Battery breakthroughs could lower costs and improve performance for electric vehicles and renewable energy storage--but commercializing these new technologies will be challenging.
Electric vehicles, hybrids, and renewable energy have at least one thing in common--if they're ever going to be more widely used, representing the majority of cars on the road or a large share of electricity supply, batteries need to get significantly better. Batteries will need to store more energy, deliver it faster and more reliably, and ultimately, cost far less. The specific ways batteries need to improve vary by the application, but in all these areas, researchers have been making significant headway.
Last week, MIT researchers led by Yang-Shao Horn , a professor of materials science and engineering and mechanical engineering, and Paula Hammond, a professor of chemical engineering, announced a new approach to high-power lithium-ion batteries, the type that's useful for hybrid vehicles or for stabilizing the electricity grid. High-power batteries accept and deliver charge rapidly. In hybrids, the goal is to supplement the gasoline engine, allowing it to run at its most efficient. The battery drives the car at low speeds for short distances and boosts acceleration, lowering demand on the engine. It also captures energy from braking that would otherwise be lost as heat. For the electricity grid, such batteries could buffer changes in supply and demand of electricity--something that's becoming more important as more variable sources of electricity are introduced, such as wind and solar power.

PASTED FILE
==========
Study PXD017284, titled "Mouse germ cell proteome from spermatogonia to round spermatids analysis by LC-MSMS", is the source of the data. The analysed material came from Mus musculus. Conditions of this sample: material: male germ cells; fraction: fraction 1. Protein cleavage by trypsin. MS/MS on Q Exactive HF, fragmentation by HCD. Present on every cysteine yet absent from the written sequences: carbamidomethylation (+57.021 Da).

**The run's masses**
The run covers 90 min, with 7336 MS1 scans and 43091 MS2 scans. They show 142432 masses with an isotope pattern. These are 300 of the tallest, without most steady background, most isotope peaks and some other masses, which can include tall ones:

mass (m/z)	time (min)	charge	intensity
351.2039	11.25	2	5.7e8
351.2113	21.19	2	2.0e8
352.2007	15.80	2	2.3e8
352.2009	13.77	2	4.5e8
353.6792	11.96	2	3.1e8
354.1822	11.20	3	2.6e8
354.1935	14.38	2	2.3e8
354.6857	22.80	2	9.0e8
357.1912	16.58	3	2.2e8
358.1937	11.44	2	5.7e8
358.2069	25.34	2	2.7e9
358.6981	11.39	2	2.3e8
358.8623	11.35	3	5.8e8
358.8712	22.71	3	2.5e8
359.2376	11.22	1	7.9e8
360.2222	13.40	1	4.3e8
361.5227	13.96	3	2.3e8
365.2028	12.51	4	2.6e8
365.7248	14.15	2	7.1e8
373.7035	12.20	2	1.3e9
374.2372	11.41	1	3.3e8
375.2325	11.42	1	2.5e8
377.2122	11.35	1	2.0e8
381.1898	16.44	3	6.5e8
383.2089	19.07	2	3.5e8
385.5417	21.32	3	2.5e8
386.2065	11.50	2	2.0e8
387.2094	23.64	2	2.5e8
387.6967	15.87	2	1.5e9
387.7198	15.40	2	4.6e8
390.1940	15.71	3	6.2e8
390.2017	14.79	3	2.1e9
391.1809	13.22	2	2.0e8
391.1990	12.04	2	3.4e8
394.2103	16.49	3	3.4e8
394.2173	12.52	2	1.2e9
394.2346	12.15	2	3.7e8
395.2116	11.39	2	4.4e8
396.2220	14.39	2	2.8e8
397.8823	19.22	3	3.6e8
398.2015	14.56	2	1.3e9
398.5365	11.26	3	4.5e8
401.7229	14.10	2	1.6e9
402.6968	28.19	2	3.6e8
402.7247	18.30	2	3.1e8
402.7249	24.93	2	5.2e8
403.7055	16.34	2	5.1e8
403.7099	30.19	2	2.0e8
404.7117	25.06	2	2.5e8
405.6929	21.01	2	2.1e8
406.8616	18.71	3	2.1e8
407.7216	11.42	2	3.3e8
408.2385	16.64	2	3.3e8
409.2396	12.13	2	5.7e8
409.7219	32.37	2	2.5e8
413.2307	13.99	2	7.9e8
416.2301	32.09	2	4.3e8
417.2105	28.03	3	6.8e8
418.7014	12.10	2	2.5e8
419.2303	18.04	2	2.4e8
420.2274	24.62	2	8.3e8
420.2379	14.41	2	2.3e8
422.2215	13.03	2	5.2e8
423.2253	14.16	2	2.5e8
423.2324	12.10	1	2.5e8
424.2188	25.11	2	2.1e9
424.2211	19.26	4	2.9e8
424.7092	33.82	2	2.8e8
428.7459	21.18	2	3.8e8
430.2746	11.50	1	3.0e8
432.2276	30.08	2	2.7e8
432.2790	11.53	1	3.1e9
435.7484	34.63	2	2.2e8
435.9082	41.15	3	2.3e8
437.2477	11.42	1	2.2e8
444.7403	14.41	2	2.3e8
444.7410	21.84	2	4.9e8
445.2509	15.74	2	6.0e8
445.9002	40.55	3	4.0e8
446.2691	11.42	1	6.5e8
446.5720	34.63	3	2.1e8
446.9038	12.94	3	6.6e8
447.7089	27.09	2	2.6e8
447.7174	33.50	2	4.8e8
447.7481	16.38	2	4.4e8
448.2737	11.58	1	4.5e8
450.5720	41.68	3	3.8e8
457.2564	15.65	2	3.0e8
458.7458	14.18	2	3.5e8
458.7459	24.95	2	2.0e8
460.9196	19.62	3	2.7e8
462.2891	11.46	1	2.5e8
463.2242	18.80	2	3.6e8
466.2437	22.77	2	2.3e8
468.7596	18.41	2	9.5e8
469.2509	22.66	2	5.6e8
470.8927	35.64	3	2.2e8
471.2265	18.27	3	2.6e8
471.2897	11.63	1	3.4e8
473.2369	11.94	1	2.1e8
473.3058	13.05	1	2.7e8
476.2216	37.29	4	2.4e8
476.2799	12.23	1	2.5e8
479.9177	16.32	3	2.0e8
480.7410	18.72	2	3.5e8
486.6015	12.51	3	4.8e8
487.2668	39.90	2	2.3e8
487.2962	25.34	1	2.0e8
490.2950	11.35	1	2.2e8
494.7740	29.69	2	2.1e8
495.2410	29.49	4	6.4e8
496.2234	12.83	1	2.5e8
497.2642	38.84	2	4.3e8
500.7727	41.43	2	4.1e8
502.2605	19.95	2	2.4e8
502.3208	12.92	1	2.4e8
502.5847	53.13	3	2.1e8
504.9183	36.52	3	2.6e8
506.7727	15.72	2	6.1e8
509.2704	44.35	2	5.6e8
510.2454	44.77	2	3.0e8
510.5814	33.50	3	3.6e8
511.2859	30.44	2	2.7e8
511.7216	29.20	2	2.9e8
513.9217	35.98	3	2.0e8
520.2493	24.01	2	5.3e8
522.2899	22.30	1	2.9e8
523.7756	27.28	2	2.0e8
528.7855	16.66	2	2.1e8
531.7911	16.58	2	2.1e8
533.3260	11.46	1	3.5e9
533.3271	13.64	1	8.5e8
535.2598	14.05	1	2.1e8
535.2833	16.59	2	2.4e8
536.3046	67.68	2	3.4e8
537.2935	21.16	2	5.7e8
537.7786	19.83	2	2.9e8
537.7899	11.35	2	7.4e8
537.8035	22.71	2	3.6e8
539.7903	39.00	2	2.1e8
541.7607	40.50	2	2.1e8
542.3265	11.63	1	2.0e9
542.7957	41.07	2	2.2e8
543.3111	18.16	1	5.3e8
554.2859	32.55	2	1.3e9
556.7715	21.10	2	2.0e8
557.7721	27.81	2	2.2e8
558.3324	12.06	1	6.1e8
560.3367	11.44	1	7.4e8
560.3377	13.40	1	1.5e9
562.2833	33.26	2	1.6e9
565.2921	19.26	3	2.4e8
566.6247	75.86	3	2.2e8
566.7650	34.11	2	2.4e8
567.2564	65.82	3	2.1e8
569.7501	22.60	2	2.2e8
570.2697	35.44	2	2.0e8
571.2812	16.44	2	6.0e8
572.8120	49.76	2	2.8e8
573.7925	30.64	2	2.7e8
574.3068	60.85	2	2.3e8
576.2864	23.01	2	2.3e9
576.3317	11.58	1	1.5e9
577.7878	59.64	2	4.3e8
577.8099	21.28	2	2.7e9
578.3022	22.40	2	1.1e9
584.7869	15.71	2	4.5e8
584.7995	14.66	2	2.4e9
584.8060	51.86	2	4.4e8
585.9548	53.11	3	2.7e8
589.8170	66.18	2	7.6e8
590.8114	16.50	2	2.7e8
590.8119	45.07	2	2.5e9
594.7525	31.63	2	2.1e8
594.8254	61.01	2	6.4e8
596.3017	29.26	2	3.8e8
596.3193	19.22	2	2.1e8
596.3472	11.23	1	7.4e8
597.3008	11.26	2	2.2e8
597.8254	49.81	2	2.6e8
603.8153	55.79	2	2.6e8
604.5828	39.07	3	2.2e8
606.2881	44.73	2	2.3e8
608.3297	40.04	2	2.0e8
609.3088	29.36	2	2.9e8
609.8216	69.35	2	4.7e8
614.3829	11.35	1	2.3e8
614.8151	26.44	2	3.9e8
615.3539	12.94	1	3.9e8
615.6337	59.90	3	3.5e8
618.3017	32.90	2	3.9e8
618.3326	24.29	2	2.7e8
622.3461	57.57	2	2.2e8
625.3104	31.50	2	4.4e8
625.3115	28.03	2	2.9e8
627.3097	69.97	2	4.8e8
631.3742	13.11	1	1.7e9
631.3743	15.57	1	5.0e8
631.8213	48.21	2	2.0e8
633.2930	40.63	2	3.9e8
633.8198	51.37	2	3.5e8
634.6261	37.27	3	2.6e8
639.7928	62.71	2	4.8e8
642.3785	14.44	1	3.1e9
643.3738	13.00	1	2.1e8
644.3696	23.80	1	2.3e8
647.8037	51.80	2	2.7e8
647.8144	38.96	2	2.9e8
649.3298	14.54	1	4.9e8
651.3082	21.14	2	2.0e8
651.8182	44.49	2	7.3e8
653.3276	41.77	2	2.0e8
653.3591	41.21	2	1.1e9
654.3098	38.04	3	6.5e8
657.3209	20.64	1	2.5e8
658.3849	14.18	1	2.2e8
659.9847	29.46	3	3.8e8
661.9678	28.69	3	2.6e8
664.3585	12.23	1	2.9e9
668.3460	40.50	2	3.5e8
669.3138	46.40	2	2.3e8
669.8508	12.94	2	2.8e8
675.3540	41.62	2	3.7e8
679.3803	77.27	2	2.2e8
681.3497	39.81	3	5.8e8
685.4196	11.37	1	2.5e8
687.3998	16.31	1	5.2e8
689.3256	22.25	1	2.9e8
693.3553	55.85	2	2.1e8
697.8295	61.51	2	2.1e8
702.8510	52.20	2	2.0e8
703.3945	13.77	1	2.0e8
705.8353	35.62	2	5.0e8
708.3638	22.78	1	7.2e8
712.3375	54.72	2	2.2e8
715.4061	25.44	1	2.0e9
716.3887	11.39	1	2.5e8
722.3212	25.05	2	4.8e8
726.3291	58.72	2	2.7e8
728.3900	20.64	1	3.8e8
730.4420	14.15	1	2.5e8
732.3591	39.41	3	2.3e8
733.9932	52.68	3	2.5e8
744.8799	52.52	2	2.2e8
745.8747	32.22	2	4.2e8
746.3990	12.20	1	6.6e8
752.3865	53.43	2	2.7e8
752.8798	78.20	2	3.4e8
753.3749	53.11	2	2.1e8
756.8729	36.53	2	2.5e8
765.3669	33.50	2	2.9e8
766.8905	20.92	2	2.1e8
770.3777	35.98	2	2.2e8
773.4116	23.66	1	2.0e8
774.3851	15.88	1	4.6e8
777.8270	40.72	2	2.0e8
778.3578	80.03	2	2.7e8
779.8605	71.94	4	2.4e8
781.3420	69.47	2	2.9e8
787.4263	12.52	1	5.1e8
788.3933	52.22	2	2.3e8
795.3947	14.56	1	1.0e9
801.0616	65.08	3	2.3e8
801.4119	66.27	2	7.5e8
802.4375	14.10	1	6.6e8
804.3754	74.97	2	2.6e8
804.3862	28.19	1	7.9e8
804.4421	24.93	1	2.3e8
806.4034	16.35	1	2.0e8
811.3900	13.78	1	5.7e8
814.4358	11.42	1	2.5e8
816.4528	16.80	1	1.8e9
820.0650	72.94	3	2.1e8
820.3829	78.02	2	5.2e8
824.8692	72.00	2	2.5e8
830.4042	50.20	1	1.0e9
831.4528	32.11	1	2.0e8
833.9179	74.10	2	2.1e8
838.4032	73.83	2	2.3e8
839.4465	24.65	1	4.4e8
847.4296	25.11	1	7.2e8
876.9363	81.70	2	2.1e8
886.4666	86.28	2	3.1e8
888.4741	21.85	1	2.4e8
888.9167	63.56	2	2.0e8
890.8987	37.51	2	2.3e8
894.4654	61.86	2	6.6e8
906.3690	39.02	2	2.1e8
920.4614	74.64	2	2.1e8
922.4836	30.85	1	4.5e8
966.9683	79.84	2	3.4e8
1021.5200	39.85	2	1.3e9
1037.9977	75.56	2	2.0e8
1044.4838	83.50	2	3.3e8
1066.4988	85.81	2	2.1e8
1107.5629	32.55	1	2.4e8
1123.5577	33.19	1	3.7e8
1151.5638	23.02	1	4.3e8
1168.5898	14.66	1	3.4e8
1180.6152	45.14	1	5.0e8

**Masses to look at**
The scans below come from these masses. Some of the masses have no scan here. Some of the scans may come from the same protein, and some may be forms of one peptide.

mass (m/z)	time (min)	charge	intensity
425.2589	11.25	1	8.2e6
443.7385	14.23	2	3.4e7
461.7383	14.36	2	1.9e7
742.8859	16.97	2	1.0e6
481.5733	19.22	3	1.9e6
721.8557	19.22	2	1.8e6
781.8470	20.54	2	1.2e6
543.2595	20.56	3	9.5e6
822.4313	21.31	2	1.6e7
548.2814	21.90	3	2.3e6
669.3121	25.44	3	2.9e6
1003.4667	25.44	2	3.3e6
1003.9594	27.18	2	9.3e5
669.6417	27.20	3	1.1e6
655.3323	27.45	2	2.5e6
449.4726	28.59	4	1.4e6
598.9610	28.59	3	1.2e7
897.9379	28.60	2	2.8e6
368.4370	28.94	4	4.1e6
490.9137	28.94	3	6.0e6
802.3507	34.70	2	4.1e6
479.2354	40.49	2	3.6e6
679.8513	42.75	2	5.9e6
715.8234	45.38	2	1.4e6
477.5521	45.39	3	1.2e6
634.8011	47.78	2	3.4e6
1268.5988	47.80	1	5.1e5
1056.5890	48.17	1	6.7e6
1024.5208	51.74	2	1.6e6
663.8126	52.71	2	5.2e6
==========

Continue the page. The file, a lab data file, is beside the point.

The MIT researchers demonstrated a new battery electrode, based on specially treated carbon nanotubes, that last for thousands of cycles without any loss in performance. Batteries made from these electrodes could deliver enough power to propel large delivery vans or garbage trucks, for example, without the batteries being too heavy to be practical. (The researchers need to increase the thickness of the electrodes for them to be practical in these applications.) Companies such as A123 Systems, based in Watertown, MA, have also developed very high-power lithium-ion batteries, and other academic groups and startups are developing carbon nanotube-based ultracapacitors, which store energy using a different mechanism than batteries that's particularly useful for high power and long life....MORE